Today you can find Koon Chun’s premium soy sauces, salted dried black beans and a variety of soybean-based sauces in high-end supermarkets more often than you can in your regular corner store. A reflection, perhaps, of the high esteem in which the products are held, but also the strange twist that has seen Koon Chun become more sought after and appreciated in its home city in the past decades. John D. Wong, who researches soy sauce and Hong Kong’s local industries at the University of Hong Kong, says that when he was in the US he used to see Koon Chun’s products everywhere. “I was surprised when I realised it was a Hong Kong brand, as it really wasn’t well known in Hong Kong,” he says. That started to change only after 2010, when more and more people in Hong Kong began paying greater  attention to the provenance of their food, and the pleasures of eating local.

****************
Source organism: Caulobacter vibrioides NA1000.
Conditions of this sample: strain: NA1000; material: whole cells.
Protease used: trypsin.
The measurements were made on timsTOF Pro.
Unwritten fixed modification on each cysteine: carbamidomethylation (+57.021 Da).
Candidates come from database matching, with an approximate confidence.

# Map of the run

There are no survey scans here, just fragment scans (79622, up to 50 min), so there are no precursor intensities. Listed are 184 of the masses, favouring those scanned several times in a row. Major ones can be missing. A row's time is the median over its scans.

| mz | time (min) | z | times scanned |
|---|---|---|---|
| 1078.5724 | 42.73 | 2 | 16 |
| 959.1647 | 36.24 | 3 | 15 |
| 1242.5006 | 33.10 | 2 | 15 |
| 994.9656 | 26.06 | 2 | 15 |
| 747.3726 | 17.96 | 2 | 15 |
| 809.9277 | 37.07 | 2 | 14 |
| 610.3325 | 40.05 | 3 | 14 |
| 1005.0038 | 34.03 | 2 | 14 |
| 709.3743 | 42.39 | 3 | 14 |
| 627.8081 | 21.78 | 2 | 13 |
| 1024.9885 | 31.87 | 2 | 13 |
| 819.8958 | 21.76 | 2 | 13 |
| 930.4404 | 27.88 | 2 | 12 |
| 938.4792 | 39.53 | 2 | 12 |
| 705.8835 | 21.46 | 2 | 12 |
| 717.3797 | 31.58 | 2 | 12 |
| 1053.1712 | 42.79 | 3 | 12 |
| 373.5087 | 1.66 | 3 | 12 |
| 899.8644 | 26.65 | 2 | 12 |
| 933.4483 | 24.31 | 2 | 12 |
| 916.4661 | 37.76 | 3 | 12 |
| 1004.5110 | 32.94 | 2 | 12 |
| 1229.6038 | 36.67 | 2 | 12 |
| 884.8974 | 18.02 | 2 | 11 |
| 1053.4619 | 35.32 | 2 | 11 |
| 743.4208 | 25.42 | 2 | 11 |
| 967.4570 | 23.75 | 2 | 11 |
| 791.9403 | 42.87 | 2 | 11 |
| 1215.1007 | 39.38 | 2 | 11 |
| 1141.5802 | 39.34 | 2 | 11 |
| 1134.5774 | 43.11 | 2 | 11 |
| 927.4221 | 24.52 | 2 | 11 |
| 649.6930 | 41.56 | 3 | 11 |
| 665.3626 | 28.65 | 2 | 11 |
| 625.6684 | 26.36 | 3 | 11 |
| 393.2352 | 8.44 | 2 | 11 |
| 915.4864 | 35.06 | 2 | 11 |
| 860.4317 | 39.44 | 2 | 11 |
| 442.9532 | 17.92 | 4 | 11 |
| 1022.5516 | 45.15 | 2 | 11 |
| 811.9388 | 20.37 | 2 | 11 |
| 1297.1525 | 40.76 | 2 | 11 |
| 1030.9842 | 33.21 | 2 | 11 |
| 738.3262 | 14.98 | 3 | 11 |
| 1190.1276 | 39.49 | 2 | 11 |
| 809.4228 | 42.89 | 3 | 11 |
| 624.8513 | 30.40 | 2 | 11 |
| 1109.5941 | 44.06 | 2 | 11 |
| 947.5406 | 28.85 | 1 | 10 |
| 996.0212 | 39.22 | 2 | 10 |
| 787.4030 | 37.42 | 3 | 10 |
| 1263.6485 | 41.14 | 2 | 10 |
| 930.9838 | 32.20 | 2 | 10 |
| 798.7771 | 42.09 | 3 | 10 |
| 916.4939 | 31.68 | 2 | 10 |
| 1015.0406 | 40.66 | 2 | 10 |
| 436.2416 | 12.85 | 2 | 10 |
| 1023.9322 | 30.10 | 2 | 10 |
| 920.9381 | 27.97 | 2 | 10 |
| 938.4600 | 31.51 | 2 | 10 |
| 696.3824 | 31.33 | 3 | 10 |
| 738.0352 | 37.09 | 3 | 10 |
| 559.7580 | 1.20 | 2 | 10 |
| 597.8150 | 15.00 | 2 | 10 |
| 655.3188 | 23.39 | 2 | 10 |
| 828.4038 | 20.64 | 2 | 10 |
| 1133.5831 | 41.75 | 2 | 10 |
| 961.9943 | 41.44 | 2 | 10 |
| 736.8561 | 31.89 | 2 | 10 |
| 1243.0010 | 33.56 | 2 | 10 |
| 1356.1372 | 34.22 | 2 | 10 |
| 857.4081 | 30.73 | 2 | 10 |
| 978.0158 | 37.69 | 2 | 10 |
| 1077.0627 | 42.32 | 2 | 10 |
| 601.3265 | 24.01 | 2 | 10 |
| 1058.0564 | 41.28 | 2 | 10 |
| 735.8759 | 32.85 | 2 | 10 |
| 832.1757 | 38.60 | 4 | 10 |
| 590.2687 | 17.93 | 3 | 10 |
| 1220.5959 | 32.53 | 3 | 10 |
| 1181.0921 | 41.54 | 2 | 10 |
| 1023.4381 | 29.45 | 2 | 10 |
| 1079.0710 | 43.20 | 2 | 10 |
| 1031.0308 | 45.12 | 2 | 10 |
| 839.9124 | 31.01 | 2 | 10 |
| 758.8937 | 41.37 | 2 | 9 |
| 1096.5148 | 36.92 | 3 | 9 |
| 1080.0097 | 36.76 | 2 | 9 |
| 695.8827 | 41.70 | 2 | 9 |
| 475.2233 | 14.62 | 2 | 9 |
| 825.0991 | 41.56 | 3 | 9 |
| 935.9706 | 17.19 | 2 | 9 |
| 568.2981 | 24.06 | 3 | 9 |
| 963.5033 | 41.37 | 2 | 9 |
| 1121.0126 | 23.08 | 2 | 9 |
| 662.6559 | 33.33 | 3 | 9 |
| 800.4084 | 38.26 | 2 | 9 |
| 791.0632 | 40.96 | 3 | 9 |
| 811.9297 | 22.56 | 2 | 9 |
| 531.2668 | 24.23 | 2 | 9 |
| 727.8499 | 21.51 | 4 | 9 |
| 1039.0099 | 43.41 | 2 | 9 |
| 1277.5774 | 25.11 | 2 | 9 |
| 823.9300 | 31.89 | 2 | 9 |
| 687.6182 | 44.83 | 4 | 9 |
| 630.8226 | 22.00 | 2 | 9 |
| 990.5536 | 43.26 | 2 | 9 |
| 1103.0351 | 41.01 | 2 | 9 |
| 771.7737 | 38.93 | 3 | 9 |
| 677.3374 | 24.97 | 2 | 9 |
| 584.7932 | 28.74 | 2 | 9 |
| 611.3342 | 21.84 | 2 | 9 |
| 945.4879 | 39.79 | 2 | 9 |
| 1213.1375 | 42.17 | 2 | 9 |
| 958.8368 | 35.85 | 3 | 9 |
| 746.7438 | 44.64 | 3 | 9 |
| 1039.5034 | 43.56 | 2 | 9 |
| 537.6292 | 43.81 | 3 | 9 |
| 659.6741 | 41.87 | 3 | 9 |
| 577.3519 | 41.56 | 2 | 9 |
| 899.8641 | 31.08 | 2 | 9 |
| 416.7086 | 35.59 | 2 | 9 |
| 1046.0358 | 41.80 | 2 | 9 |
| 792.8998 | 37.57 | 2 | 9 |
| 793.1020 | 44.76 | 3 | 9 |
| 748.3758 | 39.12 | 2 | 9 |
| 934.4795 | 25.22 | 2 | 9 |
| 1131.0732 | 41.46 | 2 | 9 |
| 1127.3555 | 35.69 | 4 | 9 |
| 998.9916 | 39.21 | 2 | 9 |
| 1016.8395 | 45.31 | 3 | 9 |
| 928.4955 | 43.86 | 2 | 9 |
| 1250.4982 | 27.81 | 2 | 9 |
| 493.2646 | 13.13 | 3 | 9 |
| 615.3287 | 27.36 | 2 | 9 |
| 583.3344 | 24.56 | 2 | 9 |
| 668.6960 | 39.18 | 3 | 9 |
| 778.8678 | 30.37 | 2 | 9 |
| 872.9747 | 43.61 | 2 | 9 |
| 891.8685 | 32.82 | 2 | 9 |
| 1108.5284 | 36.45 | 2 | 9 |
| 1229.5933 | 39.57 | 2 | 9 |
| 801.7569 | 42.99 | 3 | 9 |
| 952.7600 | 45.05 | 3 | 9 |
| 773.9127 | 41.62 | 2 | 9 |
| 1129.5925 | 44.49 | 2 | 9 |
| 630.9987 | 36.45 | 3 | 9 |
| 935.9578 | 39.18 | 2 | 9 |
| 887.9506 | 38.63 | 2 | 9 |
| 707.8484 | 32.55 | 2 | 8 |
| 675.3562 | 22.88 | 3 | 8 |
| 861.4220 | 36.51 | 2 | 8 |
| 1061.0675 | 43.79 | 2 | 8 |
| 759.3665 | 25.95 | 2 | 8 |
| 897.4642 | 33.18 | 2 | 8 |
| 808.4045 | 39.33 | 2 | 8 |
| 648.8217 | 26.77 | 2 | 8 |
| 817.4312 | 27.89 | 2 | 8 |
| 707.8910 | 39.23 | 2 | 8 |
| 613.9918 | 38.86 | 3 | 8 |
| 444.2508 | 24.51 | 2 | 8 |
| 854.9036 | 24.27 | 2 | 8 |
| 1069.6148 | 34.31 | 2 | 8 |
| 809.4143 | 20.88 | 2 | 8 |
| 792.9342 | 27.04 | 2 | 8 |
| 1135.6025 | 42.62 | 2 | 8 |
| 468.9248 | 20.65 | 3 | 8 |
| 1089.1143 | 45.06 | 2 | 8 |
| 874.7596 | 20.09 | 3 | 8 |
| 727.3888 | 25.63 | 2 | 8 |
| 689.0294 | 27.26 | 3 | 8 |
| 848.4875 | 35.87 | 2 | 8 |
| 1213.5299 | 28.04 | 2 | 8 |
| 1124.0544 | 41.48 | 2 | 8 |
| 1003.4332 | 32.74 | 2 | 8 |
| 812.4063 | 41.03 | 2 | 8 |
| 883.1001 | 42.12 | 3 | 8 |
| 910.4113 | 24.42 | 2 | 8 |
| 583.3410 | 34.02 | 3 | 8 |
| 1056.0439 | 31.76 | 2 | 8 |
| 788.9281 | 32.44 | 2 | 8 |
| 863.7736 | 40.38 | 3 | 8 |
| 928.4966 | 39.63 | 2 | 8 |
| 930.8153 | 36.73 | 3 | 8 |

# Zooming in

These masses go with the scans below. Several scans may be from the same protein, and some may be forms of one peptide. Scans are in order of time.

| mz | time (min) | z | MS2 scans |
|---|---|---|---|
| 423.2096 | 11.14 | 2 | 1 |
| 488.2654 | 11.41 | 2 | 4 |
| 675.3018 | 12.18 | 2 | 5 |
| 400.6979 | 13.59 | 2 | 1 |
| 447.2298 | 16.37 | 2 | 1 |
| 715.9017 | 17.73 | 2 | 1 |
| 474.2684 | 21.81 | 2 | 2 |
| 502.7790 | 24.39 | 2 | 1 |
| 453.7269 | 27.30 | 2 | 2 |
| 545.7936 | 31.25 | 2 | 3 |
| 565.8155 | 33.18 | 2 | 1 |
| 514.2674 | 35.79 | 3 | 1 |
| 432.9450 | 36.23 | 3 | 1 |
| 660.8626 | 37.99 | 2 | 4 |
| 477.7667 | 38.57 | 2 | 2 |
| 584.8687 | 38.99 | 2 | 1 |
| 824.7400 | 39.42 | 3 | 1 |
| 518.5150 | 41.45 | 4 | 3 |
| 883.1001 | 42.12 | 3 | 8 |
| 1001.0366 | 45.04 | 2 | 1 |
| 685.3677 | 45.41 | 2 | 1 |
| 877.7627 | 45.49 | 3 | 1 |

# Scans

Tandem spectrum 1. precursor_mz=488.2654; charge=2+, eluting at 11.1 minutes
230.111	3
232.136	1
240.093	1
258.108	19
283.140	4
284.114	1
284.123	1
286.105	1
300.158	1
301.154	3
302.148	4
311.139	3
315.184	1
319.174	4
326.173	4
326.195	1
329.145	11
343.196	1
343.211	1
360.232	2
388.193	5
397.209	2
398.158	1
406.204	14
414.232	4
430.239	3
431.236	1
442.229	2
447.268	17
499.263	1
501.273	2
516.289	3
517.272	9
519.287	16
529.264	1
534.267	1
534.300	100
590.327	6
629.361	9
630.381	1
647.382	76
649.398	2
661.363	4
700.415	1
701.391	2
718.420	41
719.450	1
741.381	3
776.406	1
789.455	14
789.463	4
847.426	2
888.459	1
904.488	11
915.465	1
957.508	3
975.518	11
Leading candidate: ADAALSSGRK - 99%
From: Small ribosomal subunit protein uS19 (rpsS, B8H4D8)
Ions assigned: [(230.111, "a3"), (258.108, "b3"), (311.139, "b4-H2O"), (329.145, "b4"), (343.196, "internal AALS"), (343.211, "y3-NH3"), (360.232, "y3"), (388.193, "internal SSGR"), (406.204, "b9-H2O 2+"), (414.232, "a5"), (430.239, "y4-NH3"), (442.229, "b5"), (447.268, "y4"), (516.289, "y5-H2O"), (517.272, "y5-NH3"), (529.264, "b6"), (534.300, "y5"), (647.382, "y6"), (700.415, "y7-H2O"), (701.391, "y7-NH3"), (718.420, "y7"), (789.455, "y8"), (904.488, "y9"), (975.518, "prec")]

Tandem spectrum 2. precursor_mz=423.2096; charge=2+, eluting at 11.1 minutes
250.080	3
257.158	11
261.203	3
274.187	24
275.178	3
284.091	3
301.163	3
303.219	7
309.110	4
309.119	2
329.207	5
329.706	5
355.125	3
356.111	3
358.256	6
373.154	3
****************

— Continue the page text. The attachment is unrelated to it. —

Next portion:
Koon Chun is definitely local, with its only production plant located in the same spot for the past 55 years. Today, a walk through the factory is a chance to see how soy sauce is produced, a step-by-step process that hasn’t changed in decades. As soon as you enter the factory’s gates, about ten minutes by car from Yuen Long MTR station, you are welcomed by the most delicious smell: a nutty, sweet and savoury scent that hangs in the air like a happy cloud, coming from the beans slowly fermenting in their cement vats under the sun. To begin with, soybeans are sorted and checked for any impurities such as a random leaf or small stone. Then they are boiled before being mixed with flour (the innermost part of the wheat grain, unlike Japanese soy sauce, which uses whole grains), then inoculated with a starter called aspergillus oryzae.